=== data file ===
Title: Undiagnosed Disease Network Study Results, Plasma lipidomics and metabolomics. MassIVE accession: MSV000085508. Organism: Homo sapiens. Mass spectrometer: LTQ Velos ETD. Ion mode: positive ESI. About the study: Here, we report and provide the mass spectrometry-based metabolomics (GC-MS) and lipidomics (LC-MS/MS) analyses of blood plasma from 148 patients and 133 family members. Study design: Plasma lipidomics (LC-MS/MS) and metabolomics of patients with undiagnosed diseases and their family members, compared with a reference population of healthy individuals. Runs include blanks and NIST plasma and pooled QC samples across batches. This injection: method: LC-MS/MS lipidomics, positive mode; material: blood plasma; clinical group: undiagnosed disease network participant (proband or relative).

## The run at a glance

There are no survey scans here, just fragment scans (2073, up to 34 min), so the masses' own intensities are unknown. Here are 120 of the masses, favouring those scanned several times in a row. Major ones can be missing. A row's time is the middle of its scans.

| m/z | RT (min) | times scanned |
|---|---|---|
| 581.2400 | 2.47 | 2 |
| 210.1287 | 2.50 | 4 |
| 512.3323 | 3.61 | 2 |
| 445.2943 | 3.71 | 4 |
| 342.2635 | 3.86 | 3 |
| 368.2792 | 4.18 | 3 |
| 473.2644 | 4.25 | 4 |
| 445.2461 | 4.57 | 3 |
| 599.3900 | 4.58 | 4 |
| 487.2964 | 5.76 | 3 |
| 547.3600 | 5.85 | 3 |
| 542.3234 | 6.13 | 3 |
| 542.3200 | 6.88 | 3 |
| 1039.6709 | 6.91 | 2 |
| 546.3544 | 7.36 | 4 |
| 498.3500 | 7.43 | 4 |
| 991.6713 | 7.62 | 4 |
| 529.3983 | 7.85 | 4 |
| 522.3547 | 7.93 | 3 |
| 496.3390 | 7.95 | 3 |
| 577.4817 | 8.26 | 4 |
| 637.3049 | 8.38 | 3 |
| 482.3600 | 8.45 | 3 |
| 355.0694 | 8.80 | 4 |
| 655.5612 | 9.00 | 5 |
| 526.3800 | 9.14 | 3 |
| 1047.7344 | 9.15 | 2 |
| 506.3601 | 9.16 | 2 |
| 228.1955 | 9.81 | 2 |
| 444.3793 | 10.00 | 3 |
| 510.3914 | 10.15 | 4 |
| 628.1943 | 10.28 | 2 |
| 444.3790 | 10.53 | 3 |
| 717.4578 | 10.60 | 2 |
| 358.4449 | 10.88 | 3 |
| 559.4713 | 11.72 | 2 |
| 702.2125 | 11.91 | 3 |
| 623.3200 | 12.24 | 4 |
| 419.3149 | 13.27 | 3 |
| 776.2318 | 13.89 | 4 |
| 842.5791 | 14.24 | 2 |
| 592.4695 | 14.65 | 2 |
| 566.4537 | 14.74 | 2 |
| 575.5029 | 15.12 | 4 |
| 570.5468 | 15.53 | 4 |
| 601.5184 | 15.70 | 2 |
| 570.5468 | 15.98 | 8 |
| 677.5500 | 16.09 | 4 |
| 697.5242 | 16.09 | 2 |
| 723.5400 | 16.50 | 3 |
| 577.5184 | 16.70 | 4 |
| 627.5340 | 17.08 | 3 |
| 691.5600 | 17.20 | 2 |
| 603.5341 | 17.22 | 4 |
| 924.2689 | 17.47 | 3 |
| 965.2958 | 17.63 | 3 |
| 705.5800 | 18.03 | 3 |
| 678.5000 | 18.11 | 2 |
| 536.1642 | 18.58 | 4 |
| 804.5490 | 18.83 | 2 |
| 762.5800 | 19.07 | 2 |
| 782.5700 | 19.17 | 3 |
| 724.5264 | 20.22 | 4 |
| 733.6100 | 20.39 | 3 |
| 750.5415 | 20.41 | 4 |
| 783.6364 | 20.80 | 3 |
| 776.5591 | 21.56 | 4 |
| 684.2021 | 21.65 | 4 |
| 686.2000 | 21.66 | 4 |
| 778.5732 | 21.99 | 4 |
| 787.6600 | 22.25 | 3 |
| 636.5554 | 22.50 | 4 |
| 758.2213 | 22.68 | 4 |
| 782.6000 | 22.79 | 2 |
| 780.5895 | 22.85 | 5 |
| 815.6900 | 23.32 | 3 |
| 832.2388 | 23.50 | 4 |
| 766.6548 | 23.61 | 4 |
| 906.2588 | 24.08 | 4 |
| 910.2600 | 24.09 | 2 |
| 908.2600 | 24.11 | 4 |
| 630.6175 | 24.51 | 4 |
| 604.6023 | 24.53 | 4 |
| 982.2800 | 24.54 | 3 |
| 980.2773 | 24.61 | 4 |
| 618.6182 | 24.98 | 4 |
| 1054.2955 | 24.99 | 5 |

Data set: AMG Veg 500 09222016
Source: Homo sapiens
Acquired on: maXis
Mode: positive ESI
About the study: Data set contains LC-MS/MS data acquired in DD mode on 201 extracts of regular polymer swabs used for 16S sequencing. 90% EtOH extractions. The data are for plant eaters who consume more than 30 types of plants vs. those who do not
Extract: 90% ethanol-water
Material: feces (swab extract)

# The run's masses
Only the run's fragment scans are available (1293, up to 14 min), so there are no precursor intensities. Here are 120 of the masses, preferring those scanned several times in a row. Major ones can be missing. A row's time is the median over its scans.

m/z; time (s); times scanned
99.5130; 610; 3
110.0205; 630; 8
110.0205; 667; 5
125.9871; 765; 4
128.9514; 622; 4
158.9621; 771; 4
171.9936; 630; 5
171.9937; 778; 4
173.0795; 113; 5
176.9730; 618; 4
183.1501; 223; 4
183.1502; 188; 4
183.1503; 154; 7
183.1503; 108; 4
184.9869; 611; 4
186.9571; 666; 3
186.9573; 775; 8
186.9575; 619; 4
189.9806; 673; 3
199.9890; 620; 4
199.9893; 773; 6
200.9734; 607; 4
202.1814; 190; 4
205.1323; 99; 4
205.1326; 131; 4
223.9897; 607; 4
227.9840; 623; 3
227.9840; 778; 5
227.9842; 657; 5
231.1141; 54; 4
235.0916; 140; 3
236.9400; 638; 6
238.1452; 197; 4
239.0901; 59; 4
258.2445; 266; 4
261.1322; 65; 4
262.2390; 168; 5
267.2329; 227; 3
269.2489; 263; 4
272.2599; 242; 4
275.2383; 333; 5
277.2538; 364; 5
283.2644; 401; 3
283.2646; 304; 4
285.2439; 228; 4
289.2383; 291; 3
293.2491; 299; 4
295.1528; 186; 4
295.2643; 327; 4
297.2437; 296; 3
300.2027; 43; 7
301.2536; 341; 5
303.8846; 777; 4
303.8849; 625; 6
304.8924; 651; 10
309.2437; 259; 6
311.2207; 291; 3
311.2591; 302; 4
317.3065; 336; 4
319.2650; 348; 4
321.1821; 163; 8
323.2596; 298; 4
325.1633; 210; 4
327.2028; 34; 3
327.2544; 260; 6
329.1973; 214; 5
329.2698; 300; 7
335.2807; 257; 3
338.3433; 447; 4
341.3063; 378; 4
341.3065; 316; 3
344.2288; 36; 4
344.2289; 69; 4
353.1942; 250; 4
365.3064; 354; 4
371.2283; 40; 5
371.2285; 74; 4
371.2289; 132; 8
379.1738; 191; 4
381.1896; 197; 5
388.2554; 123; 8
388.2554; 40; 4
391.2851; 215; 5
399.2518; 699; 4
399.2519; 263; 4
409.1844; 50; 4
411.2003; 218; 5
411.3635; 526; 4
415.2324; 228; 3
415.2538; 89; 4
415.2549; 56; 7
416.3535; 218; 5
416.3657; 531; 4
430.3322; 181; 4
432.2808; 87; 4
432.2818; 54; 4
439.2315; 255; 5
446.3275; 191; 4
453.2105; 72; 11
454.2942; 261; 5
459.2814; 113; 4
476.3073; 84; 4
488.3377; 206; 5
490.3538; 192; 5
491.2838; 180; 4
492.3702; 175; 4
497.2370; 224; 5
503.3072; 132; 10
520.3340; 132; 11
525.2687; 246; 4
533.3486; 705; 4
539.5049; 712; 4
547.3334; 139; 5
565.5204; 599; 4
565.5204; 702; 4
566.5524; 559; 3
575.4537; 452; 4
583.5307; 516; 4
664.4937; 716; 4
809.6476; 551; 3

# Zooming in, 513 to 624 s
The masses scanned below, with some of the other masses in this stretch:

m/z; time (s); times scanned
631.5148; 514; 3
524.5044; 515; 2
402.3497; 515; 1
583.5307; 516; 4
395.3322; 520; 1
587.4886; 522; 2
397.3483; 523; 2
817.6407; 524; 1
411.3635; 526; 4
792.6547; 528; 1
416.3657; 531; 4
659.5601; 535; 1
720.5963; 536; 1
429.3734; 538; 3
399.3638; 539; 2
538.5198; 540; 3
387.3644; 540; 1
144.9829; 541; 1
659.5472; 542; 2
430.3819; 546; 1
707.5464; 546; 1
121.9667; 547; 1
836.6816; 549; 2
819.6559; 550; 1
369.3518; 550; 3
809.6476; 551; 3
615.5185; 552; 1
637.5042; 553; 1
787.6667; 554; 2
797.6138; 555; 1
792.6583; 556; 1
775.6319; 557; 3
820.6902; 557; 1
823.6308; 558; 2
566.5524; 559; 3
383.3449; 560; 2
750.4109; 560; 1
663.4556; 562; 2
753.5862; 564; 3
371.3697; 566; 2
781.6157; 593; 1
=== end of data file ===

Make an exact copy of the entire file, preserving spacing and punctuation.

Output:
Title: Undiagnosed Disease Network Study Results, Plasma lipidomics and metabolomics. MassIVE accession: MSV000085508. Organism: Homo sapiens. Mass spectrometer: LTQ Velos ETD. Ion mode: positive ESI. About the study: Here, we report and provide the mass spectrometry-based metabolomics (GC-MS) and lipidomics (LC-MS/MS) analyses of blood plasma from 148 patients and 133 family members. Study design: Plasma lipidomics (LC-MS/MS) and metabolomics of patients with undiagnosed diseases and their family members, compared with a reference population of healthy individuals. Runs include blanks and NIST plasma and pooled QC samples across batches. This injection: method: LC-MS/MS lipidomics, positive mode; material: blood plasma; clinical group: undiagnosed disease network participant (proband or relative).

## The run at a glance

There are no survey scans here, just fragment scans (2073, up to 34 min), so the masses' own intensities are unknown. Here are 120 of the masses, favouring those scanned several times in a row. Major ones can be missing. A row's time is the middle of its scans.

| m/z | RT (min) | times scanned |
|---|---|---|
| 581.2400 | 2.47 | 2 |
| 210.1287 | 2.50 | 4 |
| 512.3323 | 3.61 | 2 |
| 445.2943 | 3.71 | 4 |
| 342.2635 | 3.86 | 3 |
| 368.2792 | 4.18 | 3 |
| 473.2644 | 4.25 | 4 |
| 445.2461 | 4.57 | 3 |
| 599.3900 | 4.58 | 4 |
| 487.2964 | 5.76 | 3 |
| 547.3600 | 5.85 | 3 |
| 542.3234 | 6.13 | 3 |
| 542.3200 | 6.88 | 3 |
| 1039.6709 | 6.91 | 2 |
| 546.3544 | 7.36 | 4 |
| 498.3500 | 7.43 | 4 |
| 991.6713 | 7.62 | 4 |
| 529.3983 | 7.85 | 4 |
| 522.3547 | 7.93 | 3 |
| 496.3390 | 7.95 | 3 |
| 577.4817 | 8.26 | 4 |
| 637.3049 | 8.38 | 3 |
| 482.3600 | 8.45 | 3 |
| 355.0694 | 8.80 | 4 |
| 655.5612 | 9.00 | 5 |
| 526.3800 | 9.14 | 3 |
| 1047.7344 | 9.15 | 2 |
| 506.3601 | 9.16 | 2 |
| 228.1955 | 9.81 | 2 |
| 444.3793 | 10.00 | 3 |
| 510.3914 | 10.15 | 4 |
| 628.1943 | 10.28 | 2 |
| 444.3790 | 10.53 | 3 |
| 717.4578 | 10.60 | 2 |
| 358.4449 | 10.88 | 3 |
| 559.4713 | 11.72 | 2 |
| 702.2125 | 11.91 | 3 |
| 623.3200 | 12.24 | 4 |
| 419.3149 | 13.27 | 3 |
| 776.2318 | 13.89 | 4 |
| 842.5791 | 14.24 | 2 |
| 592.4695 | 14.65 | 2 |
| 566.4537 | 14.74 | 2 |
| 575.5029 | 15.12 | 4 |
| 570.5468 | 15.53 | 4 |
| 601.5184 | 15.70 | 2 |
| 570.5468 | 15.98 | 8 |
| 677.5500 | 16.09 | 4 |
| 697.5242 | 16.09 | 2 |
| 723.5400 | 16.50 | 3 |
| 577.5184 | 16.70 | 4 |
| 627.5340 | 17.08 | 3 |
| 691.5600 | 17.20 | 2 |
| 603.5341 | 17.22 | 4 |
| 924.2689 | 17.47 | 3 |
| 965.2958 | 17.63 | 3 |
| 705.5800 | 18.03 | 3 |
| 678.5000 | 18.11 | 2 |
| 536.1642 | 18.58 | 4 |
| 804.5490 | 18.83 | 2 |
| 762.5800 | 19.07 | 2 |
| 782.5700 | 19.17 | 3 |
| 724.5264 | 20.22 | 4 |
| 733.6100 | 20.39 | 3 |
| 750.5415 | 20.41 | 4 |
| 783.6364 | 20.80 | 3 |
| 776.5591 | 21.56 | 4 |
| 684.2021 | 21.65 | 4 |
| 686.2000 | 21.66 | 4 |
| 778.5732 | 21.99 | 4 |
| 787.6600 | 22.25 | 3 |
| 636.5554 | 22.50 | 4 |
| 758.2213 | 22.68 | 4 |
| 782.6000 | 22.79 | 2 |
| 780.5895 | 22.85 | 5 |
| 815.6900 | 23.32 | 3 |
| 832.2388 | 23.50 | 4 |
| 766.6548 | 23.61 | 4 |
| 906.2588 | 24.08 | 4 |
| 910.2600 | 24.09 | 2 |
| 908.2600 | 24.11 | 4 |
| 630.6175 | 24.51 | 4 |
| 604.6023 | 24.53 | 4 |
| 982.2800 | 24.54 | 3 |
| 980.2773 | 24.61 | 4 |
| 618.6182 | 24.98 | 4 |
| 1054.2955 | 24.99 | 5 |

Data set: AMG Veg 500 09222016
Source: Homo sapiens
Acquired on: maXis
Mode: positive ESI
About the study: Data set contains LC-MS/MS data acquired in DD mode on 201 extracts of regular polymer swabs used for 16S sequencing. 90% EtOH extractions. The data are for plant eaters who consume more than 30 types of plants vs. those who do not
Extract: 90% ethanol-water
Material: feces (swab extract)

# The run's masses
Only the run's fragment scans are available (1293, up to 14 min), so there are no precursor intensities. Here are 120 of the masses, preferring those scanned several times in a row. Major ones can be missing. A row's time is the median over its scans.

m/z; time (s); times scanned
99.5130; 610; 3
110.0205; 630; 8
110.0205; 667; 5
125.9871; 765; 4
128.9514; 622; 4
158.9621; 771; 4
171.9936; 630; 5
171.9937; 778; 4
173.0795; 113; 5
176.9730; 618; 4
183.1501; 223; 4
183.1502; 188; 4
183.1503; 154; 7
183.1503; 108; 4
184.9869; 611; 4
186.9571; 666; 3
186.9573; 775; 8
186.9575; 619; 4
189.9806; 673; 3
199.9890; 620; 4
199.9893; 773; 6
200.9734; 607; 4
202.1814; 190; 4
205.1323; 99; 4
205.1326; 131; 4
223.9897; 607; 4
227.9840; 623; 3
227.9840; 778; 5
227.9842; 657; 5
231.1141; 54; 4
235.0916; 140; 3
236.9400; 638; 6
238.1452; 197; 4
239.0901; 59; 4
258.2445; 266; 4
261.1322; 65; 4
262.2390; 168; 5
267.2329; 227; 3
269.2489; 263; 4
272.2599; 242; 4
275.2383; 333; 5
277.2538; 364; 5
283.2644; 401; 3
283.2646; 304; 4
285.2439; 228; 4
289.2383; 291; 3
293.2491; 299; 4
295.1528; 186; 4
295.2643; 327; 4
297.2437; 296; 3
300.2027; 43; 7
301.2536; 341; 5
303.8846; 777; 4
303.8849; 625; 6
304.8924; 651; 10
309.2437; 259; 6
311.2207; 291; 3
311.2591; 302; 4
317.3065; 336; 4
319.2650; 348; 4
321.1821; 163; 8
323.2596; 298; 4
325.1633; 210; 4
327.2028; 34; 3
327.2544; 260; 6
329.1973; 214; 5
329.2698; 300; 7
335.2807; 257; 3
338.3433; 447; 4
341.3063; 378; 4
341.3065; 316; 3
344.2288; 36; 4
344.2289; 69; 4
353.1942; 250; 4
365.3064; 354; 4
371.2283; 40; 5
371.2285; 74; 4
371.2289; 132; 8
379.1738; 191; 4
381.1896; 197; 5
388.2554; 123; 8
388.2554; 40; 4
391.2851; 215; 5
399.2518; 699; 4
399.2519; 263; 4
409.1844; 50; 4
411.2003; 218; 5
411.3635; 526; 4
415.2324; 228; 3
415.2538; 89; 4
415.2549; 56; 7
416.3535; 218; 5
416.3657; 531; 4
430.3322; 181; 4
432.2808; 87; 4
432.2818; 54; 4
439.2315; 255; 5
446.3275; 191; 4
453.2105; 72; 11
454.2942; 261; 5
459.2814; 113; 4
476.3073; 84; 4
488.3377; 206; 5
490.3538; 192; 5
491.2838; 180; 4
492.3702; 175; 4
497.2370; 224; 5
503.3072; 132; 10
520.3340; 132; 11
525.2687; 246; 4
533.3486; 705; 4
539.5049; 712; 4
547.3334; 139; 5
565.5204; 599; 4
565.5204; 702; 4
566.5524; 559; 3
575.4537; 452; 4
583.5307; 516; 4
664.4937; 716; 4
809.6476; 551; 3

# Zooming in, 513 to 624 s
The masses scanned below, with some of the other masses in this stretch:

m/z; time (s); times scanned
631.5148; 514; 3
524.5044; 515; 2
402.3497; 515; 1
583.5307; 516; 4
395.3322; 520; 1
587.4886; 522; 2
397.3483; 523; 2
817.6407; 524; 1
411.3635; 526; 4
792.6547; 528; 1
416.3657; 531; 4
659.5601; 535; 1
720.5963; 536; 1
429.3734; 538; 3
399.3638; 539; 2
538.5198; 540; 3
387.3644; 540; 1
144.9829; 541; 1
659.5472; 542; 2
430.3819; 546; 1
707.5464; 546; 1
121.9667; 547; 1
836.6816; 549; 2
819.6559; 550; 1
369.3518; 550; 3
809.6476; 551; 3
615.5185; 552; 1
637.5042; 553; 1
787.6667; 554; 2
797.6138; 555; 1
792.6583; 556; 1
775.6319; 557; 3
820.6902; 557; 1
823.6308; 558; 2
566.5524; 559; 3
383.3449; 560; 2
750.4109; 560; 1
663.4556; 562; 2
753.5862; 564; 3
371.3697; 566; 2
781.6157; 593; 1